The Cincinnati Reds (11-16) are heading to the Big Apple to take on the New York Mets (14-13) in the second appearance by the Reds in a battle of “We’re better than last year, fans, we promise.”
It’s actually odd that the Mets find themselves here. Flashback to the beginning of the Hot Stove season. The Mets were reportedly in a selling mood. Noah Syndergaard was on the trading block, there were even whispers that they may dangle Jacob DeGrom, and it seemed like a full rebuild was in effect in Flushing. Then fast forward like 30 minutes and they trade for Robinson Cano and Edwin Diaz, extend DeGrom, and commit to Syndergaard. Now they are in second place in the NL East.
What will really get you, when it comes to the Mets, is the lineup. Raise your hand if you can name 4 Mets not named Cano or Conforto? Yeah, me neither. Currently, the dude setting Citi Field on fire is Pete Alonso. Dude has nine dingers and it isn’t even May yet (at time of writing). Also, the powerhouse of hitting known as Jeff McNeil leads the Metropolitans in average, with a .355 clip, and has the most hits (33) on the team. Add in J.D. Davis, Amed Rosario, and Juan Lagares and you’ve got a who’s-who that nobody (in Reds Country) knew.
All that being said, the Mets are fourth in the National League in batting average (.261), hits (246), and fifth in on-base percentage (.345). Where the Reds opportunity lies, strangely, is facing New York’s pitching.
Currently, the Mets staff sits at dead-last in the National League with a 5.32 ERA. They’ve allowed four more home runs than they’ve hit (37) and, while they’ve amassed more strikeouts (262) than the Reds (246), they’ve allowed many more hits (247) than their Queen City counterparts (206).
If the Reds bats are truly getting things turned around (like I’m tricking myself into believing) then this four-game series is the way.
Tonight’s probable starter for New York is Zack Wheeler (2-2, 4.85 ERA). Don’t let his early season numbers fool you, Wheeler has 13 strikeouts in 12 career innings against Cincinnati with just a pair of runs allowed. Granted, his two starts came last year and then in 2014. Tanner Roark (1-1, 3.24) will represent the Reds on the mound.
Tomorrow the Reds lineup squares off against Jason Vargas (1-1, 7.20) who has twice as many hits allowed (20) as strikeouts (10) thus far. Signed by the Mets in February, the 36-year old has pitched four times against the Reds in his career, allowing 13 earned runs in 14.2 innings on 19 hits (three homers). Luis Castillo (3-1, 1.23) will look to continue his dazzling start, in this one.
Wednesday, the Mets run out the reigning Cy Young winner, DeGrom (2-3, 4.85). He’ll be looking to get right against a team he’s rarely ever been wrong against. The Reds have 34 strikeouts compared to 18 hits in DeGrom’s 24 career innings against them. In fact, the only current Red who has homered off DeGrom did not do it in a Reds uniform (Yasiel Puig has two DeGrom dingers). Anthony DeSclafani (1-1, 4.26) gets the tall task of toeing the rubber on this night.
The series concludes with an interesting matchup of Noah Syndergaard (1-3, 6.35) and Tyler Mahle (0-3, 4.50). Thor joins his ace teammate in domination over the Reds with 38 strikeouts in 33.2 career innings and a whopping zero losses. According to baseball-reference.com, he has faced 134 Reds batters and allowed 29 total hits…ay, caramba!
So, what will take hold? Will the Mets rough pitching start allow the Reds rough hitting start to disappear? Or will the career numbers show through and see the Reds offense continue to flounder?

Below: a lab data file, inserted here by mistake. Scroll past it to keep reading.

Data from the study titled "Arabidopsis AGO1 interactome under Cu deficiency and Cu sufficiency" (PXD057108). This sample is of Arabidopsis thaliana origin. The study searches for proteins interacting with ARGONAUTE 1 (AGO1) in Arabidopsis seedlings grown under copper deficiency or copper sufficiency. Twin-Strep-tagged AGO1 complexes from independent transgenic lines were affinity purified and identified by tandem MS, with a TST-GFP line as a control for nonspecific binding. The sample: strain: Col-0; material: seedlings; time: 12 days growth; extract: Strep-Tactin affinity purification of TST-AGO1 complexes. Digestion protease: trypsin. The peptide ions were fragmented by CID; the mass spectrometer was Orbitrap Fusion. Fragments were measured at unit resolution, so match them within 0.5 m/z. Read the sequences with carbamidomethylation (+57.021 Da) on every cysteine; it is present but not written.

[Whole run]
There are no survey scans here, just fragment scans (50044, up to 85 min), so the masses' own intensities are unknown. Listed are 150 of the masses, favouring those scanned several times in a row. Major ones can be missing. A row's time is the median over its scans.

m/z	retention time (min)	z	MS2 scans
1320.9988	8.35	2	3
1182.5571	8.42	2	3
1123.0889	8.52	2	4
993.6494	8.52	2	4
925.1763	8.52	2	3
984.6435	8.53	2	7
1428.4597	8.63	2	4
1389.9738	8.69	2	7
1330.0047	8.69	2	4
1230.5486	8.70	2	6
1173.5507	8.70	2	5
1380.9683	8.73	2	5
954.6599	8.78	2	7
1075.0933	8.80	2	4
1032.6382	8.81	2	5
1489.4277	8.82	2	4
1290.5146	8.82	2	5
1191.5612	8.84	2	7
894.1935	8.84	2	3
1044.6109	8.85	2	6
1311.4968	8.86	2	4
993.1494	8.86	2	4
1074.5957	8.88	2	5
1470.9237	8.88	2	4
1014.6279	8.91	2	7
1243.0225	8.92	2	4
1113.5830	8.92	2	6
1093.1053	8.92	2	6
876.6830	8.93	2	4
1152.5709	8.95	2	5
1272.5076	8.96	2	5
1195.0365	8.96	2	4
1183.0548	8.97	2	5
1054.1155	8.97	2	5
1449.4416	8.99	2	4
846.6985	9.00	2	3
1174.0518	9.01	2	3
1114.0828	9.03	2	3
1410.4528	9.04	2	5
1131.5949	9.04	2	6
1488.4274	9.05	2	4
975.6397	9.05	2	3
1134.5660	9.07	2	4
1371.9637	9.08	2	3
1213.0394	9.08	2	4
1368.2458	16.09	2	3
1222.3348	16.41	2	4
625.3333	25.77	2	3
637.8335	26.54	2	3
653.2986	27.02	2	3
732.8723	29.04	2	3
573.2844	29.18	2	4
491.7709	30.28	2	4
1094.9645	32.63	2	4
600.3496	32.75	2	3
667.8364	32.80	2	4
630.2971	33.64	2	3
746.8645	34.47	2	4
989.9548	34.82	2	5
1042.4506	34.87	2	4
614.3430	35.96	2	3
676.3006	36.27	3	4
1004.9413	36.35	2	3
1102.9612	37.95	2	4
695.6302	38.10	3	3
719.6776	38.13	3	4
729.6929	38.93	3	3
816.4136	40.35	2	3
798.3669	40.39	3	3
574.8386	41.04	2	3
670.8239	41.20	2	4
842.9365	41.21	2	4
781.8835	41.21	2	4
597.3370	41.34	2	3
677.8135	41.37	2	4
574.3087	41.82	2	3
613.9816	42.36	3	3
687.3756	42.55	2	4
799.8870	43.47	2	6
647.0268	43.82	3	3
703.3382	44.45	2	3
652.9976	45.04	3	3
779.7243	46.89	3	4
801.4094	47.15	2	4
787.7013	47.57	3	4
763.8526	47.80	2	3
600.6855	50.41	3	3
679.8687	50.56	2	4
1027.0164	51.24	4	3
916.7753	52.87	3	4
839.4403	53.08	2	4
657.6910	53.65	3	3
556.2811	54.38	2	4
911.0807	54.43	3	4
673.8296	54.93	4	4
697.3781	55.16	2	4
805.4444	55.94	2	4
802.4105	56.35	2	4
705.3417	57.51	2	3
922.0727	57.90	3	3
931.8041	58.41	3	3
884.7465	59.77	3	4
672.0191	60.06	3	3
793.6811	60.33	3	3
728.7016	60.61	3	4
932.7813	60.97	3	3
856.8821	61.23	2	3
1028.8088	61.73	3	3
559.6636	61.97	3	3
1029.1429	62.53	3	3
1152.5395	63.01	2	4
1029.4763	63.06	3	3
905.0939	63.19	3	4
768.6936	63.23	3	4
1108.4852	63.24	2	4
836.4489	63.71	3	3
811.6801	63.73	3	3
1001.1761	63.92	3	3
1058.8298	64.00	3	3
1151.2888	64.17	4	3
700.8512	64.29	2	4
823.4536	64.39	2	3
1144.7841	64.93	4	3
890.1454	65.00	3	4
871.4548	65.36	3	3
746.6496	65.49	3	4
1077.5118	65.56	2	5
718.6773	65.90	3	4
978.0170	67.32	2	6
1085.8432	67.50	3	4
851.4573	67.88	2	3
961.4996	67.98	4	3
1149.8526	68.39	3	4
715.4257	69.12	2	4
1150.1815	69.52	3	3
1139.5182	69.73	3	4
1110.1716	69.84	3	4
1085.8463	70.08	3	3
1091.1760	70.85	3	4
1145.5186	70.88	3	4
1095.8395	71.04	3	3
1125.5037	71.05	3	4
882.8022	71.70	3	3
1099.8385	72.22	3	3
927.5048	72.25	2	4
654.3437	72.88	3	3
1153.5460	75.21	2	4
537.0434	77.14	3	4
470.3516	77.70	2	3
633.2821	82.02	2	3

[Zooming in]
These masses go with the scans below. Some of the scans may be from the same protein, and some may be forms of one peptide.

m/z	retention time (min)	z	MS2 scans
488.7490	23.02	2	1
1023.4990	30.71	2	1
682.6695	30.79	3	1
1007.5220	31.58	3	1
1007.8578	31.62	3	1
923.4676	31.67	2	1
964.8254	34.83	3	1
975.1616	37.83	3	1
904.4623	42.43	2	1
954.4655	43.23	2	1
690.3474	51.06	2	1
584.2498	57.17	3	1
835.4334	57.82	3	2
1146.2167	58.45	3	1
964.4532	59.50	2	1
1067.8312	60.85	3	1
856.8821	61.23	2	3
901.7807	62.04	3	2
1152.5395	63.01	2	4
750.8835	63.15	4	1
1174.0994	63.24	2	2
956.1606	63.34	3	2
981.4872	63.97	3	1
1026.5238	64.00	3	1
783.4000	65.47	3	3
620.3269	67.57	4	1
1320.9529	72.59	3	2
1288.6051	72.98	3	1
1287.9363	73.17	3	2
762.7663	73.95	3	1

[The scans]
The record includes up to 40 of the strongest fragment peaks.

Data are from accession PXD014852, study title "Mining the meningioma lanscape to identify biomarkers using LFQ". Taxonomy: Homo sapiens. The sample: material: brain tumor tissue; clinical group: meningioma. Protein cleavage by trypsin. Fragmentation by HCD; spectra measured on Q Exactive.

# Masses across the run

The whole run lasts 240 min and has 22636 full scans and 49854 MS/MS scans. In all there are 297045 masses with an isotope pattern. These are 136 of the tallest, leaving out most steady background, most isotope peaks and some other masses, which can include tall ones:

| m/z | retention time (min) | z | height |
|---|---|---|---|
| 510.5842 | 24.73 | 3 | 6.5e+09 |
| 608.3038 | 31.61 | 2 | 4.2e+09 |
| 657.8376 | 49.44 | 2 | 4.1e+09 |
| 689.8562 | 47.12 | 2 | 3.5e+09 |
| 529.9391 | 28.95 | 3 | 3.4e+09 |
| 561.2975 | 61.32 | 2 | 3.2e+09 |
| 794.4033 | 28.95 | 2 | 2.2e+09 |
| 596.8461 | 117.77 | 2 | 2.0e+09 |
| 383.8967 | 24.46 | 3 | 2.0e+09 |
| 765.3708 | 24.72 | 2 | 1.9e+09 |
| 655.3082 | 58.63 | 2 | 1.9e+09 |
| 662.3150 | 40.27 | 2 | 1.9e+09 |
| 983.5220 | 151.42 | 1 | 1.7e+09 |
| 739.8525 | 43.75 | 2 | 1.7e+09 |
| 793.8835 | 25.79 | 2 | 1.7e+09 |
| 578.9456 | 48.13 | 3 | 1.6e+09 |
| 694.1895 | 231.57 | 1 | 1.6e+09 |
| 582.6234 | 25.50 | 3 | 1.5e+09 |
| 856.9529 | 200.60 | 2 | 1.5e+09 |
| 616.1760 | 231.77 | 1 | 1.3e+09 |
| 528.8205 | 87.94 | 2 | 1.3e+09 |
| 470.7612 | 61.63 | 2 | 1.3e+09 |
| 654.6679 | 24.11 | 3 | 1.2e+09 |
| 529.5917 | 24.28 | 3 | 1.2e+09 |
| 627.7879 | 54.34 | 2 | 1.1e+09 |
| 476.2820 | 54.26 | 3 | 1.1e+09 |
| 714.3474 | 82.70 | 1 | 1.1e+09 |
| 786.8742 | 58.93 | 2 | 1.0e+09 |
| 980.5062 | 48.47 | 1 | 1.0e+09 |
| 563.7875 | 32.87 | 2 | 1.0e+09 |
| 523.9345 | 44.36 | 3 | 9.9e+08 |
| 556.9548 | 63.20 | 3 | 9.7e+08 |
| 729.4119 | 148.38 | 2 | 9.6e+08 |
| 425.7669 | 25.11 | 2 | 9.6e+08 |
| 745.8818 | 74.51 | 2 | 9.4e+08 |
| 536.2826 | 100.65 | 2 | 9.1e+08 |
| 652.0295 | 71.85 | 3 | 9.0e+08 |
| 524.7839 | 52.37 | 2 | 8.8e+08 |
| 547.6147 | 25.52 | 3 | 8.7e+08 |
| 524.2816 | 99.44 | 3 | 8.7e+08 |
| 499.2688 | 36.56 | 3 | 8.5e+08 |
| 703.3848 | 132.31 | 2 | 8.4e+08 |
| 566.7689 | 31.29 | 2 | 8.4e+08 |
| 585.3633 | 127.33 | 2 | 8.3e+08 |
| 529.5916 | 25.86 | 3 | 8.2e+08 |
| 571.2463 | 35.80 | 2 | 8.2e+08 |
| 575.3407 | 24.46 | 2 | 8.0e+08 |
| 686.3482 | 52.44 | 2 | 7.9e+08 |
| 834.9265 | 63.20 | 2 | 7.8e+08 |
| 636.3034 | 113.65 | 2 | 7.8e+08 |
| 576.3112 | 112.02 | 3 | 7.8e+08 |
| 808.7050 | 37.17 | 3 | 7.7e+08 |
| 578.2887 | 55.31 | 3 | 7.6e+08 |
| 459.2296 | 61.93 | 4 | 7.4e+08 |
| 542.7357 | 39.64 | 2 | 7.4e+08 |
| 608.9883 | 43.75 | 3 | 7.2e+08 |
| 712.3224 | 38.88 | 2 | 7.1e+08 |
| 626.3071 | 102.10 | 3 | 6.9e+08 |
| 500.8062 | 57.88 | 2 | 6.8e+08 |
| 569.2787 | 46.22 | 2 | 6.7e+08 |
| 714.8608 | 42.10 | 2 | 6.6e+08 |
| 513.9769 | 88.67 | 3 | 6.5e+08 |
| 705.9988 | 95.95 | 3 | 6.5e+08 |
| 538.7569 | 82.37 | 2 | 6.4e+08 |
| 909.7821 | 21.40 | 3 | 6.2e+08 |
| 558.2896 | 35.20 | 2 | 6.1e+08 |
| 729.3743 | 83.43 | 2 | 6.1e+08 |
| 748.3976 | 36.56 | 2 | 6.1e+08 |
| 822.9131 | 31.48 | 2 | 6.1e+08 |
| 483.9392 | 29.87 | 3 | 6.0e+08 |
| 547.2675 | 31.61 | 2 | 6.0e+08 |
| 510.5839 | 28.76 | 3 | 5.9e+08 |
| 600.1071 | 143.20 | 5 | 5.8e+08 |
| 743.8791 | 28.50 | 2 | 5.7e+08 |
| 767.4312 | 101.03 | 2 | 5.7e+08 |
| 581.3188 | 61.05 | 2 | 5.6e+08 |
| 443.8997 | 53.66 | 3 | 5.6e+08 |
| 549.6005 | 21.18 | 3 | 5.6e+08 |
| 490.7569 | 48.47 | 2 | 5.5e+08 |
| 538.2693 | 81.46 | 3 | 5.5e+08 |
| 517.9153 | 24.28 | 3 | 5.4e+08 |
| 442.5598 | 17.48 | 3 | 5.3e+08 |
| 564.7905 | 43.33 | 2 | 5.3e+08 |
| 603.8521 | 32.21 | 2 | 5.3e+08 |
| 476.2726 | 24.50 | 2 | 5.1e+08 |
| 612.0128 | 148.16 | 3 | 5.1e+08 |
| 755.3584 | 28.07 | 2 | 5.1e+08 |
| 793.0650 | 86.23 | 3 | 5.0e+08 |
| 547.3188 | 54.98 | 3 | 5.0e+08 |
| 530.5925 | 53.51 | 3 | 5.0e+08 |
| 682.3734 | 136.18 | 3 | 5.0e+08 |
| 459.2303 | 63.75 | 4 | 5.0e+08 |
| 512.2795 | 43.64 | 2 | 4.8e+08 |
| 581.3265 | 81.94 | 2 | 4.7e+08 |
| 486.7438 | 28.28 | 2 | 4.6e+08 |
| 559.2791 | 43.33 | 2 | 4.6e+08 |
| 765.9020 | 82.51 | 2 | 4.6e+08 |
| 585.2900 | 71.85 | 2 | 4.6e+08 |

Read The Room
David Bell has made some interesting choices, some that he may want to tweak his thought process on. Let me explain.
On Monday’s podcast my friend Jeff stated he liked the fact that David Bell was able to remove himself from the equations on many big decisions. He stated that by focusing on the analytics Bell is able to make an objective decision versus a gut decision. I won’t disagree with fact that I am loving the front office and managements use of analytics. I, like most Reds fans, love to see the organization finally joining this century of baseball thinking in full force, from an analytics stand point. However, while I do support the use of analytics in helping make decisions, I don’t feel as if it should be the sole reason for decision making.
The best managers in the history of this game are often forward-thinking and also having the right instinct at crucial points in games. I think the Reds, and even David Bell, are some of the most forward thinking in baseball right now. We have seen it in all the new positions created this offseason specifically for analytics within the Reds front office. The Reds outfielders carry cards based on each pitcher and each batter in where to align themselves. The infield is making unique shifts. Bell seems opposite of his predecessor, because he despises bunting frequently. The amazing performance by our pitching staff which has been one of the worst in recent years. I believe these things will continue to help this team as the season continues. I also believe it’s one of the main reasons we have one of the best pitching staffs in all of baseball right now.
On the flip side of this is the daily, head-scratching decisions Bell has made. The constant hooking of starting staff or bullpen pitchers too early. This isn’t just something making fans question his decisions, but his players as well. I have seen almost every starting pitcher this year, on at least one occasion, have a baffled look after being removed to early. Bell often pulling starters in a close game due to the “third time around the order” analytics. In regards to the bullpen often pulling relievers early who are up there throwing smoke and no one is touching them. All that started back on Opening Day when he used three relievers, each for one out in the bottom of the ninth. Then when it comes to the lineup we are often seeing players who may be crushing it that day pulled for favorable situational matchups such as lefty right or righty lefty. On several occasions I’ve seen him pull Dietrich or Winker when there out there hitting rockets just for an analytic advantage. It often causes me to yell at my television.